Though Savannah once served as the southern border of the original American colonies, Chippewa Square is named for an event on the northern border with Canada. In the Battle of Chippewa, in 1814, American forces emerged victorious over the British near Niagara Falls, and when Chippewa Square was built in 1815, it was named for the momentous American victory that took place on the northern border. Today, when visiting the historic Savannah square, you’ll find a statue of James Oglethorpe, the famous founder of Georgia, that faces south with sword drawn in the direction of Spanish Florida. You’ll also find legions of Forrest Gump fans who have come in search of the “the bench,” and while Chippewa Square was the site of filming for the popular 1994 movie, the bench itself was only a prop that has since been moved to a museum. Nevertheless, to admire the backdrop, the bench was placed on the north side of the square, facing out towards Bull Street, and it’s amazingly become the most famous aspect of this 200-year old square. On the streets surrounding Chippewa Square, you’ll also find the Philbrick Eastman House—one of Savannah’s most well known homes—as well as historic Savannah Theater that’s the oldest theater in America.
The focal point of the Atlanta skyline is the stately gold dome of the Georgia State Capitol. Lady Freedom, a statue holding a sword and a lantern, stands atop the Capitol building; she has captured the attention of everyone who passes by since 1889. The design of the building draws from the neoclassical style, similar to that of the U.S. Capitol in Washington D.C. Inside the building, Victorian and Florentine Renaissance influence is evident in the artistic motifs, while the site has been designated a National Historic Landmark.
The Capitol is the main operating building for Georgia’s state government. It houses the offices of the state governor, lieutenant governor and secretary of state, and is also the site where the General Assembly gathers. The fourth floor holds an educational museum and a visitors' center. The museum’s collections focus on the history of Georgia and include Native American artifacts and indigenous animals, while portraits of Georgia’s governors line the walls of the building. War banners and flags are displayed on every floor, and one of the most important sights in the Georgia State Capitol is the Hall of Fame, full of memorials to the Georgia signers of the Declaration of Independence and other famous Georgia citizens.
Light streams through the stained glass windows of Ebenezer Baptist Church, illuminating the altar where Martin Luther King, Jr. was baptized as a child and served as pastor in adulthood. America’s most famous Civil Rights leader grew up in this church, and his legacy lives on inside its walls today, where the church serves as one of the foremost landmarks of the Civil Rights Movement in Atlanta and in the United States.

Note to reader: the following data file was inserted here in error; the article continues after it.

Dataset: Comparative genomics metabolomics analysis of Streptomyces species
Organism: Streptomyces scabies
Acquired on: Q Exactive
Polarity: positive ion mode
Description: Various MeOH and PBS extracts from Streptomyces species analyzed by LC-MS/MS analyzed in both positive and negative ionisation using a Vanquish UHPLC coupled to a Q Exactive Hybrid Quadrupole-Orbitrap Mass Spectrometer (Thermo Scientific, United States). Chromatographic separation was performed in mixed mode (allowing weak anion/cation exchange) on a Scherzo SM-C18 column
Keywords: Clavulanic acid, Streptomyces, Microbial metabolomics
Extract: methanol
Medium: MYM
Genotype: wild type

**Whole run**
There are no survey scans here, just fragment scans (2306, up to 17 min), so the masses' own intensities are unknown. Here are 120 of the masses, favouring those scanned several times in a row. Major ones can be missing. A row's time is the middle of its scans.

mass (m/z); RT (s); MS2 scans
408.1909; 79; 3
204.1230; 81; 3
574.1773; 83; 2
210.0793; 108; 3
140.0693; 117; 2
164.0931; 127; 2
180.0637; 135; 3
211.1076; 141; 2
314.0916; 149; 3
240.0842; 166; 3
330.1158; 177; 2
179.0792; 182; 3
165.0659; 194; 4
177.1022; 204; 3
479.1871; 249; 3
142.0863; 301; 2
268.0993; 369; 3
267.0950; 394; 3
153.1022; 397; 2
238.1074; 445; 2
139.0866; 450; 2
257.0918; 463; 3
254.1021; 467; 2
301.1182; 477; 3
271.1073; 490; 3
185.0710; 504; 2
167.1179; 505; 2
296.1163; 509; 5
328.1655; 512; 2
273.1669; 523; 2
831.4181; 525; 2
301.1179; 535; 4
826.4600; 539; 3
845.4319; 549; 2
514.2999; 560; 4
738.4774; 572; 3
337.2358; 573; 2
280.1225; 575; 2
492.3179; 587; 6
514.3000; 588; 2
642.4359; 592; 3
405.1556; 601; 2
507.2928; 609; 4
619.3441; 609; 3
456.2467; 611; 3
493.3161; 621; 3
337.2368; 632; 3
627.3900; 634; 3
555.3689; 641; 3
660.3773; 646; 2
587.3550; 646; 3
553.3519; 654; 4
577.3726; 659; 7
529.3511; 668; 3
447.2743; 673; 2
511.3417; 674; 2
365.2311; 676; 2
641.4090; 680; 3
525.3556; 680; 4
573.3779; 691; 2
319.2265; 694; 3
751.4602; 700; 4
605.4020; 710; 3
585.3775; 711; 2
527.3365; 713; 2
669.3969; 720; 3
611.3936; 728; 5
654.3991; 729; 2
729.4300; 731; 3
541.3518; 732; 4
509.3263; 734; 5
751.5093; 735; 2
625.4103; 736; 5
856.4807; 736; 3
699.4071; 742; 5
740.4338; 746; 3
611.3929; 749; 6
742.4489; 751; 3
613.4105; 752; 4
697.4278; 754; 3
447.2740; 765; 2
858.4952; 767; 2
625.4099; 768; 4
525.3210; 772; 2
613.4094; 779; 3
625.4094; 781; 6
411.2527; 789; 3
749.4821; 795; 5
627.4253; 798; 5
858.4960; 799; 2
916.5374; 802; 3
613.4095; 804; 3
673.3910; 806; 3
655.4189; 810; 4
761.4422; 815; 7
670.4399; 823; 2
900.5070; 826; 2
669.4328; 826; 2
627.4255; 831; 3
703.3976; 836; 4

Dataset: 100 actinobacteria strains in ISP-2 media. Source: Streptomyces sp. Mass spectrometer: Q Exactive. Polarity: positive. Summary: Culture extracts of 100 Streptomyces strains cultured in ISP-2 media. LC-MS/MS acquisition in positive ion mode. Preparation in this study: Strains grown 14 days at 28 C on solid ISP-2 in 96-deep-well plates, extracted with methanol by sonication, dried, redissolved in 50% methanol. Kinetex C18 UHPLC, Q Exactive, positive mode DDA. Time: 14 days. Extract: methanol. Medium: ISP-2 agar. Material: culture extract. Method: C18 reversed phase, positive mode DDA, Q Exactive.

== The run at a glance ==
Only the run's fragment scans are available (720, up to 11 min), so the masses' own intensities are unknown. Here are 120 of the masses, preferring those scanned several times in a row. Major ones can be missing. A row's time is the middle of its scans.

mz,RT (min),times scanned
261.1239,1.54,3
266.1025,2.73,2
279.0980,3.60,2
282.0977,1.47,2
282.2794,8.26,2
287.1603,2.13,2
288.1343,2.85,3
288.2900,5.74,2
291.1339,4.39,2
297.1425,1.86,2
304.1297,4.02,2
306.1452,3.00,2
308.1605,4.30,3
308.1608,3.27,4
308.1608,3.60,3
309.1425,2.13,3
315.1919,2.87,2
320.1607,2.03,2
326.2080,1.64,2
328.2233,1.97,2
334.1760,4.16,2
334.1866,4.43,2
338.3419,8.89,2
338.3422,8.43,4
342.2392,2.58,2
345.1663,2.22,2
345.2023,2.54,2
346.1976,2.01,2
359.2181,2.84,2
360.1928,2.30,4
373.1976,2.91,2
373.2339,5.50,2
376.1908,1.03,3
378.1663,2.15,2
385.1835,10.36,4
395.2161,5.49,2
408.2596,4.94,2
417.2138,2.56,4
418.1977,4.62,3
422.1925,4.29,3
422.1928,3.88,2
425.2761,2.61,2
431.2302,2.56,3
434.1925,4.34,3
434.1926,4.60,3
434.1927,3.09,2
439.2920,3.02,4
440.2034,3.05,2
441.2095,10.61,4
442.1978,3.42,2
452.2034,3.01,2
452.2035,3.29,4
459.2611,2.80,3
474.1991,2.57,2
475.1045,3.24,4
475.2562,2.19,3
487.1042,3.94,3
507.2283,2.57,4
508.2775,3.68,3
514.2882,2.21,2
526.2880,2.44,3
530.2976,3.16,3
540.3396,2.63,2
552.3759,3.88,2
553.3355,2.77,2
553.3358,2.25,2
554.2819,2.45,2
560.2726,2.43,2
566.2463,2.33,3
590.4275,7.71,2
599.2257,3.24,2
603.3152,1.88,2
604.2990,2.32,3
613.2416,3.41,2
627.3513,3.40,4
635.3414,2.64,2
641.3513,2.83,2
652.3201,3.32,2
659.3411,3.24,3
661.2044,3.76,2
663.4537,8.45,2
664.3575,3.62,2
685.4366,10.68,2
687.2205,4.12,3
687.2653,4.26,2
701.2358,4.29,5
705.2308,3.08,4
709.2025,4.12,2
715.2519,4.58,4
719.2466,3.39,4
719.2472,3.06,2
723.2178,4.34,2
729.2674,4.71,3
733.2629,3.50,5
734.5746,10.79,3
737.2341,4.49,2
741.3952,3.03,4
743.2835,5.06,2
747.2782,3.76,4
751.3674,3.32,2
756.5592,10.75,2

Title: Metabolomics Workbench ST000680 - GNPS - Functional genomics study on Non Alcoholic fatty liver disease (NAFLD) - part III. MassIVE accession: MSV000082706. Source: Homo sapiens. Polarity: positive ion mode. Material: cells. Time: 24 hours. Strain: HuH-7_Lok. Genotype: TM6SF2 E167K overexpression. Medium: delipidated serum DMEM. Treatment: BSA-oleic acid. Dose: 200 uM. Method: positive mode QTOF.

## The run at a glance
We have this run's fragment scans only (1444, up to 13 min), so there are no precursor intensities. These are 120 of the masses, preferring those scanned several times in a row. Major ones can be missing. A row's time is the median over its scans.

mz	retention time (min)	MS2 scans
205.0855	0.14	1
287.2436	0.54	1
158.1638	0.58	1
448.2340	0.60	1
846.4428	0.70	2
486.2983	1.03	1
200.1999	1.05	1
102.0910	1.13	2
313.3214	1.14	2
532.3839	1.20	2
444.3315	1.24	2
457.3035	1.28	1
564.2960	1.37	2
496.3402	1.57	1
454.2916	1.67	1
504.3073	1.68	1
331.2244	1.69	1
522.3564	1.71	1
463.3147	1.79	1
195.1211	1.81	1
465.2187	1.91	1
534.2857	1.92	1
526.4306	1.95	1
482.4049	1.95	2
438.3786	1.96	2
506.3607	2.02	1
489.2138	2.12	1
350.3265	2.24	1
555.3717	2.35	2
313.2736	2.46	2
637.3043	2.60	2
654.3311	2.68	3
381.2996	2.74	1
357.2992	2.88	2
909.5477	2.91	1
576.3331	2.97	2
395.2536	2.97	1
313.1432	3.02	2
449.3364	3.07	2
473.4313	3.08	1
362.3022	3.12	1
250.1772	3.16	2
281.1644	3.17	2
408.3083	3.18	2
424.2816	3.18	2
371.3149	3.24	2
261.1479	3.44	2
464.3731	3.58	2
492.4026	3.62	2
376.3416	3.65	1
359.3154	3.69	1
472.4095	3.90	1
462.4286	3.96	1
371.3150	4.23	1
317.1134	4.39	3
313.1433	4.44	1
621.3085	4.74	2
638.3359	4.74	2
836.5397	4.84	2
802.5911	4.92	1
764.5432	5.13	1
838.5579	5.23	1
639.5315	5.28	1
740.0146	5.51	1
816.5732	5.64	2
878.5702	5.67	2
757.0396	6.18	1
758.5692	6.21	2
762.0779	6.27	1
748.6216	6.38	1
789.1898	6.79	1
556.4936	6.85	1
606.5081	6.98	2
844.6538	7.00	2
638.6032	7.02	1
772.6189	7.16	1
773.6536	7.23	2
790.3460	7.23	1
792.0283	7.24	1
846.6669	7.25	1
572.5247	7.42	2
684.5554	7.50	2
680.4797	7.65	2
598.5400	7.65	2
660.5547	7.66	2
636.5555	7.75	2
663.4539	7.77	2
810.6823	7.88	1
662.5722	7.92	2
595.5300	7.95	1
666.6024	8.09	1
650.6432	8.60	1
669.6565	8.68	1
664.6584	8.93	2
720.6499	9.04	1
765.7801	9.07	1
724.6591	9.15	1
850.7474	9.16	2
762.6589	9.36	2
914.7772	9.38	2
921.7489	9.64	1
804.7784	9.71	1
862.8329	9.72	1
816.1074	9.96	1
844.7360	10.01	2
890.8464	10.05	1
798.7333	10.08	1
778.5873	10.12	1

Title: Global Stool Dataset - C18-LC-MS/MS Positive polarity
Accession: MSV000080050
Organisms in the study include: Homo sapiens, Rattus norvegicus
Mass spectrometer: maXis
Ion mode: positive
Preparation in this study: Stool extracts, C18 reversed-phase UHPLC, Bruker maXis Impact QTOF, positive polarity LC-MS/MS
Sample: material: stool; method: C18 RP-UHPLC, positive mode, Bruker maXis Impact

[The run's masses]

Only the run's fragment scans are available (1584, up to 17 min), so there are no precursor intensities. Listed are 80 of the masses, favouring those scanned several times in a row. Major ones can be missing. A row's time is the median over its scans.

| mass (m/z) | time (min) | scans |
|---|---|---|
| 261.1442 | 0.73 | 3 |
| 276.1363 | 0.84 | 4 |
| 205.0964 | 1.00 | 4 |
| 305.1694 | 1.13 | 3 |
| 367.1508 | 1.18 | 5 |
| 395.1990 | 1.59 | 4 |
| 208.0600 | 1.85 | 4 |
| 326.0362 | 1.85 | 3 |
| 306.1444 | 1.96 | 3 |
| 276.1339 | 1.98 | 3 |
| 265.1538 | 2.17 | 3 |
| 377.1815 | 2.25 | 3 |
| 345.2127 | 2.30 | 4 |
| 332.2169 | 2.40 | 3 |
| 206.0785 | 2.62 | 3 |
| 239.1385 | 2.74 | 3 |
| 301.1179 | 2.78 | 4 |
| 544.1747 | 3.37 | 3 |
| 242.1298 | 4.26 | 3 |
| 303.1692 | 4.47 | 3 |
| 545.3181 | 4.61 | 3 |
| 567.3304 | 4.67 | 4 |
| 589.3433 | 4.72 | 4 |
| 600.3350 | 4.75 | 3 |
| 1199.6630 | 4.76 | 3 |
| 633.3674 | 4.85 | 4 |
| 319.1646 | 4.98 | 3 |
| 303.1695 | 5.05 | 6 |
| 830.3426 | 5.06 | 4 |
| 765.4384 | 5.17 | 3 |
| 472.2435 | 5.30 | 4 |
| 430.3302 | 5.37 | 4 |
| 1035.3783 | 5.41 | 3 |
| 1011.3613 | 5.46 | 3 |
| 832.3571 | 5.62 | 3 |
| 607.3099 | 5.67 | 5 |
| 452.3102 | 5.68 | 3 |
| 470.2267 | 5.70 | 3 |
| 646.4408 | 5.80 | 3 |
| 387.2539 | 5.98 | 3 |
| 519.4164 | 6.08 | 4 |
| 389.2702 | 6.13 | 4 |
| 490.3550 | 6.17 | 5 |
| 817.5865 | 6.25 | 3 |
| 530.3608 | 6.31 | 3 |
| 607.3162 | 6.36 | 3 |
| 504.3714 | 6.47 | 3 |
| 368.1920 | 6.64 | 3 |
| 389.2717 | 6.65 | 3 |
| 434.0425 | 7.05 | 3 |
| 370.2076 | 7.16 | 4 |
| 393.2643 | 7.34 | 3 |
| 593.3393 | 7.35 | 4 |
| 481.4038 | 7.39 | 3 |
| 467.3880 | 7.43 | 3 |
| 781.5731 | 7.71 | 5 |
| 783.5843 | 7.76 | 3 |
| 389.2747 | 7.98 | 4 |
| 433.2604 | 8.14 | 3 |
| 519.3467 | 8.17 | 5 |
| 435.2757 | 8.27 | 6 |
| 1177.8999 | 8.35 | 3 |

The church was founded in 1886 during the Reconstruction Era in the South after the Civil War, and by the mid-20th century, Martin Luther King, Sr. was leading the congregation from the pulpit on Sundays, setting the stage for his son to take over. MLK, Jr. joined his father as a co-pastor from 1960 until the fateful day of his death in 1968. His funeral, too, was held here. The church has since been restored to look as it did in the 1960s during the height of the Civil Rights Movement, and MLK Jr.’s voice greets visitors as they walk through the storied doors, his sermons and speeches playing on a loop on loudspeakers in the Church. Ebenezer Baptist Church still holds sermons today, a testament to the conviction and passion of the congregations that have kept this unique historical landmark alive for well over a century.
Part of the Savannah Historic District, Madison Square was named after the fourth U.S. president and added in 1837. The square also commemoratesSgt. William Jasper, a Savannah native of the Revolutionary War who was mortally wounded in battle but managed to heroically retrieve his company’s banner. Many local Savannah natives refer to this as Jasper Square in his honor.
In the center of Madison Square sits the William Jasper Monument, as well as a granite marker that defines the southern limit of the British defenses. Look for two cannons from the Savannah Armory on the southern part of the square, which represent Georgia’s first two highways. These are the starting points of the Ogeechee Road leading to Darien and the Augusta Road to Augusta.
Madison Square leads to other notable sights in the Savannah Historic District. Looking toward the west side of the square, you will find St. John’s Episcopal Church with the Green-Meldrim House just next door. On the northwest side of Madison Square is the Sorrel-Weed House, one of the city’s most imposing mansions. On the southwest corner of Madison Square stands the Masonic Temple, previously a Scottish Rite temple. There is a beautifully restored Greek Revival mansion on the northeast corner, but it remains in private hands. Note the adjacent building that is integrated into it, E. Shafer Books & Maps, one of Savannah’s oldest and best known independent bookstores.